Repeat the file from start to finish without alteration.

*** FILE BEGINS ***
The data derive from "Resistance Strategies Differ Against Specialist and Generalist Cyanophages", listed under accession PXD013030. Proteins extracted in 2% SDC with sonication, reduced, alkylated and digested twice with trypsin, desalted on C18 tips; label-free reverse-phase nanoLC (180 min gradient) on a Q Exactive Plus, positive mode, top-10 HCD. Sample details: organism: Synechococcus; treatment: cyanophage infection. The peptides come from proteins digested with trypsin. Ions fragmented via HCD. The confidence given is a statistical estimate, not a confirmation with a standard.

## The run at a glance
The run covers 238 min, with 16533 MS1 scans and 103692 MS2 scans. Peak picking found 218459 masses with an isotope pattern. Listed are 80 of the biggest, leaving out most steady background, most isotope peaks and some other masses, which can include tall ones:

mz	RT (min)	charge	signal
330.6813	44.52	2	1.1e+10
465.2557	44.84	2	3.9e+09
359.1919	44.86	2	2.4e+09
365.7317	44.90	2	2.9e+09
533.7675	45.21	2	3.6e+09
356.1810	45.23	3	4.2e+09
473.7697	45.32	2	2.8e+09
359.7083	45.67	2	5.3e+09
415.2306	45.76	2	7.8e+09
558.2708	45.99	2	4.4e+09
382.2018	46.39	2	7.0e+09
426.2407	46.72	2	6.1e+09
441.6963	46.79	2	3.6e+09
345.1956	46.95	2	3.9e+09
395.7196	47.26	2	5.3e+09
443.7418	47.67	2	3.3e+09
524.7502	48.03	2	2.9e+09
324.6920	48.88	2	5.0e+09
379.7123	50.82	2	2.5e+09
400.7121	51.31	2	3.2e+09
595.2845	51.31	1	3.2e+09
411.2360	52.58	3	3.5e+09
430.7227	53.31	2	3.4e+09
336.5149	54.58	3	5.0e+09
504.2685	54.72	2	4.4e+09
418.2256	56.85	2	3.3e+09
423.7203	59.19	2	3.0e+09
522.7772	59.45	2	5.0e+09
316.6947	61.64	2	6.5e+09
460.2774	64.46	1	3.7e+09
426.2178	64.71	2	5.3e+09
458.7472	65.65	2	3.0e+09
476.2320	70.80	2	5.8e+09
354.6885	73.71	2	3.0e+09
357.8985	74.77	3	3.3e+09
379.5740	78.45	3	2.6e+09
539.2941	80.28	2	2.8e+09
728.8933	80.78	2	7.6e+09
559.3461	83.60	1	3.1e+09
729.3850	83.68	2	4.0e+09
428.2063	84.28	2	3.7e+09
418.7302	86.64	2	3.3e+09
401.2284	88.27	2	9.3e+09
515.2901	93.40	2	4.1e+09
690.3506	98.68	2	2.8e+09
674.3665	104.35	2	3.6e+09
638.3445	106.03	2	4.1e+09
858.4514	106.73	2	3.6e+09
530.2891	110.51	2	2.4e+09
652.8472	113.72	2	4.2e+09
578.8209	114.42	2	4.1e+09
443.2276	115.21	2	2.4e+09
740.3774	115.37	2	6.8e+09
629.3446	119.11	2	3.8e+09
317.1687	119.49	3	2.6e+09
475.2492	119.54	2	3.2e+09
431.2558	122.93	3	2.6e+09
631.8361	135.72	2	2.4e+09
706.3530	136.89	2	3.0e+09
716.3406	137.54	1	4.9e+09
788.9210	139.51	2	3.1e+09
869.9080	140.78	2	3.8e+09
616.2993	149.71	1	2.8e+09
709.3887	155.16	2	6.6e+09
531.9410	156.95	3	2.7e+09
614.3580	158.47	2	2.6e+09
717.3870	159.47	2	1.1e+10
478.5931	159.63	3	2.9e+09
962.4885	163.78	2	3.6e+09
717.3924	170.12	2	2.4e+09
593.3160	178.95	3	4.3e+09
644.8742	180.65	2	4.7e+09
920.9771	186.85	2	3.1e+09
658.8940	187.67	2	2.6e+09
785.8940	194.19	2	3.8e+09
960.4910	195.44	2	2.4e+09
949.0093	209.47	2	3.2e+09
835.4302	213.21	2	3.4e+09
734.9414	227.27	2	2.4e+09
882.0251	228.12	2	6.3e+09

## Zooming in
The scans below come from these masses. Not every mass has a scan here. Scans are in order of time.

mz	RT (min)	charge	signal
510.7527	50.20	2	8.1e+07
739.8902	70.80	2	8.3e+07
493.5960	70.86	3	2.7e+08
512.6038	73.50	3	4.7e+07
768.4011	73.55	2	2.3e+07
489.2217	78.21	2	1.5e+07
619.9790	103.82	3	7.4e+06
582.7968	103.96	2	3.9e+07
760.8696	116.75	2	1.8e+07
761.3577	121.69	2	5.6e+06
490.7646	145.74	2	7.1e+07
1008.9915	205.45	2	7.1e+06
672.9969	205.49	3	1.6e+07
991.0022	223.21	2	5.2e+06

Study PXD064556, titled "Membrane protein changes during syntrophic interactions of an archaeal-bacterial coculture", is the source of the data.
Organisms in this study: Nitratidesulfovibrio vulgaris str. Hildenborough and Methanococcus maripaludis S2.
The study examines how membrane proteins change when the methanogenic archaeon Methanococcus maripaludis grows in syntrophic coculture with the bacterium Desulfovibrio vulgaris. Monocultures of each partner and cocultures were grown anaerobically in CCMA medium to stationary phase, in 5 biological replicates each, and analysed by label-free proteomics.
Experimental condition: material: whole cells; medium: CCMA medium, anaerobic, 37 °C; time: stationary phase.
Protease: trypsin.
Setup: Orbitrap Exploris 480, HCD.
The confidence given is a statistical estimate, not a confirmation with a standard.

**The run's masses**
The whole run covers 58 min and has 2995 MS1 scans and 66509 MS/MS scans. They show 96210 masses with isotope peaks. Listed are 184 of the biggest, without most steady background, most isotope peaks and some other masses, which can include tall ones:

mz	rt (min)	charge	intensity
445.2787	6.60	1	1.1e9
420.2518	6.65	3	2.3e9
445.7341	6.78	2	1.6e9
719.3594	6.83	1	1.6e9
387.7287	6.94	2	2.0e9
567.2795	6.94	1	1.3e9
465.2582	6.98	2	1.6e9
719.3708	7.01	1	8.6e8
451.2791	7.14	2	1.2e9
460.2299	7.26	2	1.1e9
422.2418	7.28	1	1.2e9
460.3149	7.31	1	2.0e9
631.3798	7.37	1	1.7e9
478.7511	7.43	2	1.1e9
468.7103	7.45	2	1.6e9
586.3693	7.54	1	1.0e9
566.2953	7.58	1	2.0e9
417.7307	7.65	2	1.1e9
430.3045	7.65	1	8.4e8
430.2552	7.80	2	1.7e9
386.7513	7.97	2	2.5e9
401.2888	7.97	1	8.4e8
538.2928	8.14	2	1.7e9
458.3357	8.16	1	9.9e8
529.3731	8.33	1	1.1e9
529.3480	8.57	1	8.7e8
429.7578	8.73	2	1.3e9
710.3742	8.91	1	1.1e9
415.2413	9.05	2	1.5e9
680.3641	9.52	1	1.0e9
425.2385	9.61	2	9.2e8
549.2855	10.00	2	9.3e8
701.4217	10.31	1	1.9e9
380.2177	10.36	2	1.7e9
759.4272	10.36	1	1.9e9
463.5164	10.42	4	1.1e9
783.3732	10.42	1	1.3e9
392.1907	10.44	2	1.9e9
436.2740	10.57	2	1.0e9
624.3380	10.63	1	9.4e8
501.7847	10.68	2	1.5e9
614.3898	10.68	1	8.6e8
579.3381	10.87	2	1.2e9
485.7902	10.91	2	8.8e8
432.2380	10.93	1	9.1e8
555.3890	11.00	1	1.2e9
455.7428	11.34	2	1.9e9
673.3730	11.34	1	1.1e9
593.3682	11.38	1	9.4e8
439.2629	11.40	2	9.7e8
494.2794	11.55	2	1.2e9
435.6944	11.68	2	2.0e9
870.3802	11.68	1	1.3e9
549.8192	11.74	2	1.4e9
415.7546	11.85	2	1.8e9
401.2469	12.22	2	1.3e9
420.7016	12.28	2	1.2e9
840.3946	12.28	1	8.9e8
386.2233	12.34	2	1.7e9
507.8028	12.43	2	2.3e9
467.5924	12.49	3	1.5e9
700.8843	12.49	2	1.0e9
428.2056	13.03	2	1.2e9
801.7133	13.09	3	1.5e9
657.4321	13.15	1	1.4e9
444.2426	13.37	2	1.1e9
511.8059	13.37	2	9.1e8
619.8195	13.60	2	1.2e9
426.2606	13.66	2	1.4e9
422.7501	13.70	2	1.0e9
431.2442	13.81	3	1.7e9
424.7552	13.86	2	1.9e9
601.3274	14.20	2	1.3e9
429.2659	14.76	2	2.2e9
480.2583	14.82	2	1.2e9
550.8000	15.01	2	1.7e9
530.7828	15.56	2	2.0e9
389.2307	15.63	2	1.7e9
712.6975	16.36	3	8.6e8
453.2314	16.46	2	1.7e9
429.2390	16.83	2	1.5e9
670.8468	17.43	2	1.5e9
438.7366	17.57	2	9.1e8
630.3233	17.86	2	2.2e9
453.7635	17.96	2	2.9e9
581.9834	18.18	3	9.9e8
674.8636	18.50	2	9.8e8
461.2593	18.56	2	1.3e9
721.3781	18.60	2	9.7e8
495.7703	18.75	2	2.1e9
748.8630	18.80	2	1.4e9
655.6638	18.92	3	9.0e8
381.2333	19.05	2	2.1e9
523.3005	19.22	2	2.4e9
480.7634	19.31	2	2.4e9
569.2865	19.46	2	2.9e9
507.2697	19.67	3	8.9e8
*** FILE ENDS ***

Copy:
The data derive from "Resistance Strategies Differ Against Specialist and Generalist Cyanophages", listed under accession PXD013030. Proteins extracted in 2% SDC with sonication, reduced, alkylated and digested twice with trypsin, desalted on C18 tips; label-free reverse-phase nanoLC (180 min gradient) on a Q Exactive Plus, positive mode, top-10 HCD. Sample details: organism: Synechococcus; treatment: cyanophage infection. The peptides come from proteins digested with trypsin. Ions fragmented via HCD. The confidence given is a statistical estimate, not a confirmation with a standard.

## The run at a glance
The run covers 238 min, with 16533 MS1 scans and 103692 MS2 scans. Peak picking found 218459 masses with an isotope pattern. Listed are 80 of the biggest, leaving out most steady background, most isotope peaks and some other masses, which can include tall ones:

mz	RT (min)	charge	signal
330.6813	44.52	2	1.1e+10
465.2557	44.84	2	3.9e+09
359.1919	44.86	2	2.4e+09
365.7317	44.90	2	2.9e+09
533.7675	45.21	2	3.6e+09
356.1810	45.23	3	4.2e+09
473.7697	45.32	2	2.8e+09
359.7083	45.67	2	5.3e+09
415.2306	45.76	2	7.8e+09
558.2708	45.99	2	4.4e+09
382.2018	46.39	2	7.0e+09
426.2407	46.72	2	6.1e+09
441.6963	46.79	2	3.6e+09
345.1956	46.95	2	3.9e+09
395.7196	47.26	2	5.3e+09
443.7418	47.67	2	3.3e+09
524.7502	48.03	2	2.9e+09
324.6920	48.88	2	5.0e+09
379.7123	50.82	2	2.5e+09
400.7121	51.31	2	3.2e+09
595.2845	51.31	1	3.2e+09
411.2360	52.58	3	3.5e+09
430.7227	53.31	2	3.4e+09
336.5149	54.58	3	5.0e+09
504.2685	54.72	2	4.4e+09
418.2256	56.85	2	3.3e+09
423.7203	59.19	2	3.0e+09
522.7772	59.45	2	5.0e+09
316.6947	61.64	2	6.5e+09
460.2774	64.46	1	3.7e+09
426.2178	64.71	2	5.3e+09
458.7472	65.65	2	3.0e+09
476.2320	70.80	2	5.8e+09
354.6885	73.71	2	3.0e+09
357.8985	74.77	3	3.3e+09
379.5740	78.45	3	2.6e+09
539.2941	80.28	2	2.8e+09
728.8933	80.78	2	7.6e+09
559.3461	83.60	1	3.1e+09
729.3850	83.68	2	4.0e+09
428.2063	84.28	2	3.7e+09
418.7302	86.64	2	3.3e+09
401.2284	88.27	2	9.3e+09
515.2901	93.40	2	4.1e+09
690.3506	98.68	2	2.8e+09
674.3665	104.35	2	3.6e+09
638.3445	106.03	2	4.1e+09
858.4514	106.73	2	3.6e+09
530.2891	110.51	2	2.4e+09
652.8472	113.72	2	4.2e+09
578.8209	114.42	2	4.1e+09
443.2276	115.21	2	2.4e+09
740.3774	115.37	2	6.8e+09
629.3446	119.11	2	3.8e+09
317.1687	119.49	3	2.6e+09
475.2492	119.54	2	3.2e+09
431.2558	122.93	3	2.6e+09
631.8361	135.72	2	2.4e+09
706.3530	136.89	2	3.0e+09
716.3406	137.54	1	4.9e+09
788.9210	139.51	2	3.1e+09
869.9080	140.78	2	3.8e+09
616.2993	149.71	1	2.8e+09
709.3887	155.16	2	6.6e+09
531.9410	156.95	3	2.7e+09
614.3580	158.47	2	2.6e+09
717.3870	159.47	2	1.1e+10
478.5931	159.63	3	2.9e+09
962.4885	163.78	2	3.6e+09
717.3924	170.12	2	2.4e+09
593.3160	178.95	3	4.3e+09
644.8742	180.65	2	4.7e+09
920.9771	186.85	2	3.1e+09
658.8940	187.67	2	2.6e+09
785.8940	194.19	2	3.8e+09
960.4910	195.44	2	2.4e+09
949.0093	209.47	2	3.2e+09
835.4302	213.21	2	3.4e+09
734.9414	227.27	2	2.4e+09
882.0251	228.12	2	6.3e+09

## Zooming in
The scans below come from these masses. Not every mass has a scan here. Scans are in order of time.

mz	RT (min)	charge	signal
510.7527	50.20	2	8.1e+07
739.8902	70.80	2	8.3e+07
493.5960	70.86	3	2.7e+08
512.6038	73.50	3	4.7e+07
768.4011	73.55	2	2.3e+07
489.2217	78.21	2	1.5e+07
619.9790	103.82	3	7.4e+06
582.7968	103.96	2	3.9e+07
760.8696	116.75	2	1.8e+07
761.3577	121.69	2	5.6e+06
490.7646	145.74	2	7.1e+07
1008.9915	205.45	2	7.1e+06
672.9969	205.49	3	1.6e+07
991.0022	223.21	2	5.2e+06

Study PXD064556, titled "Membrane protein changes during syntrophic interactions of an archaeal-bacterial coculture", is the source of the data.
Organisms in this study: Nitratidesulfovibrio vulgaris str. Hildenborough and Methanococcus maripaludis S2.
The study examines how membrane proteins change when the methanogenic archaeon Methanococcus maripaludis grows in syntrophic coculture with the bacterium Desulfovibrio vulgaris. Monocultures of each partner and cocultures were grown anaerobically in CCMA medium to stationary phase, in 5 biological replicates each, and analysed by label-free proteomics.
Experimental condition: material: whole cells; medium: CCMA medium, anaerobic, 37 °C; time: stationary phase.
Protease: trypsin.
Setup: Orbitrap Exploris 480, HCD.
The confidence given is a statistical estimate, not a confirmation with a standard.

**The run's masses**
The whole run covers 58 min and has 2995 MS1 scans and 66509 MS/MS scans. They show 96210 masses with isotope peaks. Listed are 184 of the biggest, without most steady background, most isotope peaks and some other masses, which can include tall ones:

mz	rt (min)	charge	intensity
445.2787	6.60	1	1.1e9
420.2518	6.65	3	2.3e9
445.7341	6.78	2	1.6e9
719.3594	6.83	1	1.6e9
387.7287	6.94	2	2.0e9
567.2795	6.94	1	1.3e9
465.2582	6.98	2	1.6e9
719.3708	7.01	1	8.6e8
451.2791	7.14	2	1.2e9
460.2299	7.26	2	1.1e9
422.2418	7.28	1	1.2e9
460.3149	7.31	1	2.0e9
631.3798	7.37	1	1.7e9
478.7511	7.43	2	1.1e9
468.7103	7.45	2	1.6e9
586.3693	7.54	1	1.0e9
566.2953	7.58	1	2.0e9
417.7307	7.65	2	1.1e9
430.3045	7.65	1	8.4e8
430.2552	7.80	2	1.7e9
386.7513	7.97	2	2.5e9
401.2888	7.97	1	8.4e8
538.2928	8.14	2	1.7e9
458.3357	8.16	1	9.9e8
529.3731	8.33	1	1.1e9
529.3480	8.57	1	8.7e8
429.7578	8.73	2	1.3e9
710.3742	8.91	1	1.1e9
415.2413	9.05	2	1.5e9
680.3641	9.52	1	1.0e9
425.2385	9.61	2	9.2e8
549.2855	10.00	2	9.3e8
701.4217	10.31	1	1.9e9
380.2177	10.36	2	1.7e9
759.4272	10.36	1	1.9e9
463.5164	10.42	4	1.1e9
783.3732	10.42	1	1.3e9
392.1907	10.44	2	1.9e9
436.2740	10.57	2	1.0e9
624.3380	10.63	1	9.4e8
501.7847	10.68	2	1.5e9
614.3898	10.68	1	8.6e8
579.3381	10.87	2	1.2e9
485.7902	10.91	2	8.8e8
432.2380	10.93	1	9.1e8
555.3890	11.00	1	1.2e9
455.7428	11.34	2	1.9e9
673.3730	11.34	1	1.1e9
593.3682	11.38	1	9.4e8
439.2629	11.40	2	9.7e8
494.2794	11.55	2	1.2e9
435.6944	11.68	2	2.0e9
870.3802	11.68	1	1.3e9
549.8192	11.74	2	1.4e9
415.7546	11.85	2	1.8e9
401.2469	12.22	2	1.3e9
420.7016	12.28	2	1.2e9
840.3946	12.28	1	8.9e8
386.2233	12.34	2	1.7e9
507.8028	12.43	2	2.3e9
467.5924	12.49	3	1.5e9
700.8843	12.49	2	1.0e9
428.2056	13.03	2	1.2e9
801.7133	13.09	3	1.5e9
657.4321	13.15	1	1.4e9
444.2426	13.37	2	1.1e9
511.8059	13.37	2	9.1e8
619.8195	13.60	2	1.2e9
426.2606	13.66	2	1.4e9
422.7501	13.70	2	1.0e9
431.2442	13.81	3	1.7e9
424.7552	13.86	2	1.9e9
601.3274	14.20	2	1.3e9
429.2659	14.76	2	2.2e9
480.2583	14.82	2	1.2e9
550.8000	15.01	2	1.7e9
530.7828	15.56	2	2.0e9
389.2307	15.63	2	1.7e9
712.6975	16.36	3	8.6e8
453.2314	16.46	2	1.7e9
429.2390	16.83	2	1.5e9
670.8468	17.43	2	1.5e9
438.7366	17.57	2	9.1e8
630.3233	17.86	2	2.2e9
453.7635	17.96	2	2.9e9
581.9834	18.18	3	9.9e8
674.8636	18.50	2	9.8e8
461.2593	18.56	2	1.3e9
721.3781	18.60	2	9.7e8
495.7703	18.75	2	2.1e9
748.8630	18.80	2	1.4e9
655.6638	18.92	3	9.0e8
381.2333	19.05	2	2.1e9
523.3005	19.22	2	2.4e9
480.7634	19.31	2	2.4e9
569.2865	19.46	2	2.9e9
507.2697	19.67	3	8.9e8